Children who grow up in the LDS faith are told to be like Nephi more times than anyone else, save Jesus himself. Every parent wants a Nephi, every child thinks they already are a Nephi, and every girl wants to marry a Nephi. One of the most quoted (and sung) scriptures in all of Mormondom accurately encapsulates Nephi's perfection, "And it came to pass that I, Nephi, said unto my father: I will go and do the things which the Lord hath commanded, for I know that the Lord giveth no commandments unto the children of men, save he shall prepare a way for them that they may accomplish the thing which he commanded them." (1st Nephi 3:7).

As I have studied the Book of Mormon throughout my life I have always aligned myself with Nephi. I obey the commandments and I have an affinity for strappy sandals. I had a thought while studying one day on my mission though; Laman and Lemuel follow most of the commandments and adore strappy sandals too. The real thing that sets Nephi apart from them is his attitude. My mind continued to ponder the significant differences between the brothers and I slowly started to realize that I should have been aligning myself more closely with Laman or Lemuel. Laman and Lemuel went back with Nephi to Jerusalem to retrieve the brass plates and lady friends.  They also wandered in the wilderness and embarked on the transoceanic journey to a new land. On their chore chart, they had a sticker for completing all of the same tasks that Nephi did.

I mean, my pedicure is nicer than his, but we both have a sandal fetish.

Not a lot of insight is given as to why Laman and Lemuel were generally obedient. They clearly never wanted to do what was asked of them, but frequently they did it anyway. Perhaps fear motivated them (they were visited by a threatening angel after all), boredom, or even a very small desire to actually do what is right (though this is unlikely). Perhaps a part of them hoped that if they would obey they would actually get what they wanted (as has been my motivation far too often in life). Selfishness likely lined their motives and weaved itself between the mumbles, groans, and foot stomping. In this respect, aren't we all a little like Laman and Lemuel? How many times have sighs and grumbles been the precursor to a visiting teaching appointment? How often do we accept callings because we feel like we can't say no? Do we give fast and tithing offerings out of obligation or devotion? I know I've been guilty of going through the motions in the hopes that blessings would greet me on the other side. I am Laman on occasions and Lemuel on others. I whine, ignore, and doubt.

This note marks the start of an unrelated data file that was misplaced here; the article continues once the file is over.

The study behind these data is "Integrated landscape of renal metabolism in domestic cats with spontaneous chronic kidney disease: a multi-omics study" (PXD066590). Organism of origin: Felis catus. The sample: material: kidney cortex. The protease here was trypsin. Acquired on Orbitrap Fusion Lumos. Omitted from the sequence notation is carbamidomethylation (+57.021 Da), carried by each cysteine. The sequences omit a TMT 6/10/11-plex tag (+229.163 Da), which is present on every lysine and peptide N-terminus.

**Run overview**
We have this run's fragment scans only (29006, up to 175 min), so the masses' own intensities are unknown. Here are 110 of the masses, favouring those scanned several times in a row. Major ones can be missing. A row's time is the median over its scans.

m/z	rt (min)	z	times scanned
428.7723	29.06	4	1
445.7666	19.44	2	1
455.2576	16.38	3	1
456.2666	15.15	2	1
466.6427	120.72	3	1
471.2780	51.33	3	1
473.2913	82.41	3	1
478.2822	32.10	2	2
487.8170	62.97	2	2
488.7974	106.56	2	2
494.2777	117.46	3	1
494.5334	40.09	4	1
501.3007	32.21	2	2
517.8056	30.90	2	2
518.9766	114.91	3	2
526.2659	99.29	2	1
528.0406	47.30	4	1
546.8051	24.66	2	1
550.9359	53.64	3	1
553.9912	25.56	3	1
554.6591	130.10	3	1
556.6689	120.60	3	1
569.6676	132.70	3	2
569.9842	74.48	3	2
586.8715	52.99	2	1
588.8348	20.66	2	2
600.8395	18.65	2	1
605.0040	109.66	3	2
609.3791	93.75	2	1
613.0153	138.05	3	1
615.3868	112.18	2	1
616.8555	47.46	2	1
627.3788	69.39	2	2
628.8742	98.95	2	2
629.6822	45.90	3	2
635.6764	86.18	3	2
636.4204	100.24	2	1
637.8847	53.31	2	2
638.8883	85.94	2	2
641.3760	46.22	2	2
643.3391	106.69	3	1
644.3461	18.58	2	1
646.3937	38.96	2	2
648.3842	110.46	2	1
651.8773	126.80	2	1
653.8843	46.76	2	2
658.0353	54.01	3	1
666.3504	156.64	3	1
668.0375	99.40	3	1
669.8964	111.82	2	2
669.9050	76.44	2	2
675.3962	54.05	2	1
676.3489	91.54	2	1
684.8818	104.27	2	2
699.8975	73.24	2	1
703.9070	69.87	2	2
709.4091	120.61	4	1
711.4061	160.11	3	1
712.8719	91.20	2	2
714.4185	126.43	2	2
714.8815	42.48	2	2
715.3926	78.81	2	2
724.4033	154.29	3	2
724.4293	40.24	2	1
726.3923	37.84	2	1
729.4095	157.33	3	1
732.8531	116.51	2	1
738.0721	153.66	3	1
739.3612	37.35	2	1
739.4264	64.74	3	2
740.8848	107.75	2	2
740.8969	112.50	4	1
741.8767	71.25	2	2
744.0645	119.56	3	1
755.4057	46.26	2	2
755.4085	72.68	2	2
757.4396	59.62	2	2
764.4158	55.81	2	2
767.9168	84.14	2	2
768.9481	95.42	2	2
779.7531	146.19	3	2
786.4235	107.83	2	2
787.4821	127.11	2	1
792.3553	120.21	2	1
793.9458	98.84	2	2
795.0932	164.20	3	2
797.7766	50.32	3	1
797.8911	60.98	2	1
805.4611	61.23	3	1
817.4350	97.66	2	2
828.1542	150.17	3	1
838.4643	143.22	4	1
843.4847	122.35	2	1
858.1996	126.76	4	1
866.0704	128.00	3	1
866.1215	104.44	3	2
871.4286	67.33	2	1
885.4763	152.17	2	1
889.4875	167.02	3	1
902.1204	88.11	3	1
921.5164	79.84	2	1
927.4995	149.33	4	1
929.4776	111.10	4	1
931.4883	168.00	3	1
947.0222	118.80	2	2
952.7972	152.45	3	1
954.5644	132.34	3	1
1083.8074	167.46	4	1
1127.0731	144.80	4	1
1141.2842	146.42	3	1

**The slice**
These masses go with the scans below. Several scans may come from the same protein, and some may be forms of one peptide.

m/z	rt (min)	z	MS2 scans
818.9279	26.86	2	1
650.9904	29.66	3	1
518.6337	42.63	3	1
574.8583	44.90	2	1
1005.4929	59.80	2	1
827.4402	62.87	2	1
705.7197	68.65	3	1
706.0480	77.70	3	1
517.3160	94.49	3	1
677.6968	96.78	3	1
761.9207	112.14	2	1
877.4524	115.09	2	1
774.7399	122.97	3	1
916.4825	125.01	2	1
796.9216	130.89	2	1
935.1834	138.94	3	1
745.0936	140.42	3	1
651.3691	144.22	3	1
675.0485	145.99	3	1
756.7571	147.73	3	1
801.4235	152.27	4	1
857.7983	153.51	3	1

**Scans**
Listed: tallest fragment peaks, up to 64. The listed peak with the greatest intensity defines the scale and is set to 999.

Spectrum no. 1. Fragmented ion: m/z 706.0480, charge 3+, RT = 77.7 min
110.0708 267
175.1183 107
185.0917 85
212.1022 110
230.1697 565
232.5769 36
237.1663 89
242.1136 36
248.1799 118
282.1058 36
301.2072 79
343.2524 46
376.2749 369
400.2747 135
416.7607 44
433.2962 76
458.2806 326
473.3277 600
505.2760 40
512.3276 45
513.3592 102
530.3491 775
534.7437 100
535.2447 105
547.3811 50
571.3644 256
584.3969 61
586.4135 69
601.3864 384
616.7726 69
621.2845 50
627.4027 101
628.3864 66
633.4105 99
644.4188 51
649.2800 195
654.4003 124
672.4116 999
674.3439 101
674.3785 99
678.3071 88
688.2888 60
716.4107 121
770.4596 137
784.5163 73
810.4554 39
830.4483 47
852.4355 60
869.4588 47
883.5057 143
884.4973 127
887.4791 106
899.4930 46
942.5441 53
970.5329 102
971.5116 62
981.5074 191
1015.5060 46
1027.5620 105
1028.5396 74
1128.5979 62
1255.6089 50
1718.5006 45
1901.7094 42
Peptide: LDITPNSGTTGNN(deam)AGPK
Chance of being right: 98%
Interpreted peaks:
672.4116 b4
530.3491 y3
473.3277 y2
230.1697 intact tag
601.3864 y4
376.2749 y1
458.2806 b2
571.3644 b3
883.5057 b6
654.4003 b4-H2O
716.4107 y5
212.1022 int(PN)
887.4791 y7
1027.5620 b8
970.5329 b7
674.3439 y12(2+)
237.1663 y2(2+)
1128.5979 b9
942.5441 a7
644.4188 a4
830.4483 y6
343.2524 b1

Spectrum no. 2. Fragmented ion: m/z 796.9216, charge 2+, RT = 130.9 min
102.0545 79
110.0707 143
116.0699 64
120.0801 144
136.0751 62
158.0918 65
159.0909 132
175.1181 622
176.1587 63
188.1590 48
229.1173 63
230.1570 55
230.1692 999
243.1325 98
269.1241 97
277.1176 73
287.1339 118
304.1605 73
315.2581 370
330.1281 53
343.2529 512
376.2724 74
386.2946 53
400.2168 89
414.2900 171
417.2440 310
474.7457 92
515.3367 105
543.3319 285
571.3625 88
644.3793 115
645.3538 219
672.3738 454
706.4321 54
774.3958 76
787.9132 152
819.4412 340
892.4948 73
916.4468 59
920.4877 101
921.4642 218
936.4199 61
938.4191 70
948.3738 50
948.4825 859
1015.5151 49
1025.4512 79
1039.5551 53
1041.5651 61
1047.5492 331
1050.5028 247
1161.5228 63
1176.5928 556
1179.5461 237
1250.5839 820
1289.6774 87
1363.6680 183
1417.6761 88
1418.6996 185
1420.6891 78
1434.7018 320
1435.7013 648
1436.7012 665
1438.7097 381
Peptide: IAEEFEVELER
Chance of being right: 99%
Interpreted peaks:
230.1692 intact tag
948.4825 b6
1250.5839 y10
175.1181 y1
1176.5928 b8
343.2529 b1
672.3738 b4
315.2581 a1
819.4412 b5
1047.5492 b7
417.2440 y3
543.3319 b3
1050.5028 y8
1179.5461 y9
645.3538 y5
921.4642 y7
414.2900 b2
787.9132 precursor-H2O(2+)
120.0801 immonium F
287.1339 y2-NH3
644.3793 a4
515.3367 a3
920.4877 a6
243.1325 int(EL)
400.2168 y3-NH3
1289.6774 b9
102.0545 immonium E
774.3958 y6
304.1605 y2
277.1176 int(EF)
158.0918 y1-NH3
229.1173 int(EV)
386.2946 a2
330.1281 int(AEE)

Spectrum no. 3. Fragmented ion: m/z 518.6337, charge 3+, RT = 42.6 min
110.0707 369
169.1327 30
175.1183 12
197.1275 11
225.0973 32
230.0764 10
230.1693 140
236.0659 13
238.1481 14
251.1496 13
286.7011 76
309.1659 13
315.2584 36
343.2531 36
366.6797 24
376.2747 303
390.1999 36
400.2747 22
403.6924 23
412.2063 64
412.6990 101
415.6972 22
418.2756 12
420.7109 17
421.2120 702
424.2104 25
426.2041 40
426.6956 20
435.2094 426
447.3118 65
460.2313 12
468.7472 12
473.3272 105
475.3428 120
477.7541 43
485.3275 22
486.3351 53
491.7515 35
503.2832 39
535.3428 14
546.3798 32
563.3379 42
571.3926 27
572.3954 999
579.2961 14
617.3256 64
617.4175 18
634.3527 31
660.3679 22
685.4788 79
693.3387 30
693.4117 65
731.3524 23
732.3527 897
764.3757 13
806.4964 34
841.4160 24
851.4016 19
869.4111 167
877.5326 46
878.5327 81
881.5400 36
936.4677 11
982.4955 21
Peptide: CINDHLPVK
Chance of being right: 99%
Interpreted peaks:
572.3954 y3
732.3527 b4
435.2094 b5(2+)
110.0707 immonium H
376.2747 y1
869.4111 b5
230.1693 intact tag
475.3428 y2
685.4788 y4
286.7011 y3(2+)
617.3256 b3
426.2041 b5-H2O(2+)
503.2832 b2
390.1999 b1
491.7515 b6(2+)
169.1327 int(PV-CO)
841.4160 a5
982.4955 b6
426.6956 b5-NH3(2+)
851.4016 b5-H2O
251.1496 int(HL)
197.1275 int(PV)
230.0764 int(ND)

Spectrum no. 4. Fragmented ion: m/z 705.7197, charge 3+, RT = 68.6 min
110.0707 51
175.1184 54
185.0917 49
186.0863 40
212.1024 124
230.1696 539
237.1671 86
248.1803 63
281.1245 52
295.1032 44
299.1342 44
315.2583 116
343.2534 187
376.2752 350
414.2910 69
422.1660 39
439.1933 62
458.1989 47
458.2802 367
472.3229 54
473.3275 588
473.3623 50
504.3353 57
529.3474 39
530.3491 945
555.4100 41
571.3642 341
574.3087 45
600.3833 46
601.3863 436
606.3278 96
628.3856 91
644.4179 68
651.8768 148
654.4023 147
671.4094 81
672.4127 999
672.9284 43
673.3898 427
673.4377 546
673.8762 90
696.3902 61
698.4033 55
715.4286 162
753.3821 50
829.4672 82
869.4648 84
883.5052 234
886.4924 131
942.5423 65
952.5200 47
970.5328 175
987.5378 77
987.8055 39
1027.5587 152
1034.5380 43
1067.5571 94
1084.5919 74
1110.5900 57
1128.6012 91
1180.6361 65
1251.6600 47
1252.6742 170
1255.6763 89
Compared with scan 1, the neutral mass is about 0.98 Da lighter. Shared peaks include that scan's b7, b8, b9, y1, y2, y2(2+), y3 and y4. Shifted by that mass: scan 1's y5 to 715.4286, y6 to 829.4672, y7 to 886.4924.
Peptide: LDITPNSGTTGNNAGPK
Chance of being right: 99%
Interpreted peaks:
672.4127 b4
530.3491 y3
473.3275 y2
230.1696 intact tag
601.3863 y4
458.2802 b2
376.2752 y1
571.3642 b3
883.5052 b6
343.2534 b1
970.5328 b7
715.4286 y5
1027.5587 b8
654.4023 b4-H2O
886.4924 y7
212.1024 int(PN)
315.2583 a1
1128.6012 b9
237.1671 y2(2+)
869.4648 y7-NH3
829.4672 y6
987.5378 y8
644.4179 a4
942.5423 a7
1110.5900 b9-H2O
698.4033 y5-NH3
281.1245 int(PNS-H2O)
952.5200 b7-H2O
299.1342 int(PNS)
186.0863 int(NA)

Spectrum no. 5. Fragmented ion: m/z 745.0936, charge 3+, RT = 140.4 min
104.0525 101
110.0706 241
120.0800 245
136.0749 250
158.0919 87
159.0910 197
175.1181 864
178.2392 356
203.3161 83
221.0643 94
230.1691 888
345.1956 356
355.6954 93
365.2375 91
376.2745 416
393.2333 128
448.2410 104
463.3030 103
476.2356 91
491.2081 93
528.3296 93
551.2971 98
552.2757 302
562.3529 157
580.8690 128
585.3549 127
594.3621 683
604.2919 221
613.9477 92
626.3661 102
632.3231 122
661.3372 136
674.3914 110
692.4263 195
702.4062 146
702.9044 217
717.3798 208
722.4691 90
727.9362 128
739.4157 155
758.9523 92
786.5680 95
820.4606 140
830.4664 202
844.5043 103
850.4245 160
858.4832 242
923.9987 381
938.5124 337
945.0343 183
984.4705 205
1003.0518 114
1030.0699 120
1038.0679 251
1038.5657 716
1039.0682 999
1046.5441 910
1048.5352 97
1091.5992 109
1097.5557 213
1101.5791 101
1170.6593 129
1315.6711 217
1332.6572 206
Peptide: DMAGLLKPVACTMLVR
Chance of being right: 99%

Perhaps the most recent example of my Lamanitis was when I hesitantly entered the MTC.  It is no mystery for those who know me (or those that read this previous post) that a mission was never in my life plan. Even after I entered the MTC I spent sleepless nights contemplating if I really wanted to follow through with the 18 month decision I had just made. There were things I genuinely enjoyed about my mission, but really I kind of just wanted to be back in Provo in the comfortable environment I spent nine semesters creating. With doubt overshadowing my small pinprick of desire, I continued to do what I knew I needed to do and attempted to fan the delicate flame of devotion alight in my heart.  It wasn't until I had been out a little over a month that I actually wanted to be on a mission. I started the transition from Laman to Nephi at this point. It took a lot of study and prayer to actually develop a relationship with Jesus Christ that enabled me to want to serve him. I didn't realize how selfish I was until I came on a mission.  It had always been easy to follow the commandments and promptings of the Lord because his will didn't vary from mine. In my first real attempt to put the Lord's will before my own I was failing miserably. Did I truly love him? I think that I did, but I was experiencing the pains of outgrowing my childlike reverence for his name and actually getting to know the brother I had never spent much time with.

Sister Laman Poppe. January 29, 2014; her first day in the MTC
At times the cavity seems wider than it is. It takes a mighty leap to get from a Laman-like attitude to one like Nephi's, but it isn't impossible.  Essentially we just have to develop a relationship with Christ that leads to enough love that we follow his example because we want to, not because we feel like we have to.  Perhaps following Nephi's example is a stepping stone on our journey to becoming more like Jesus Christ.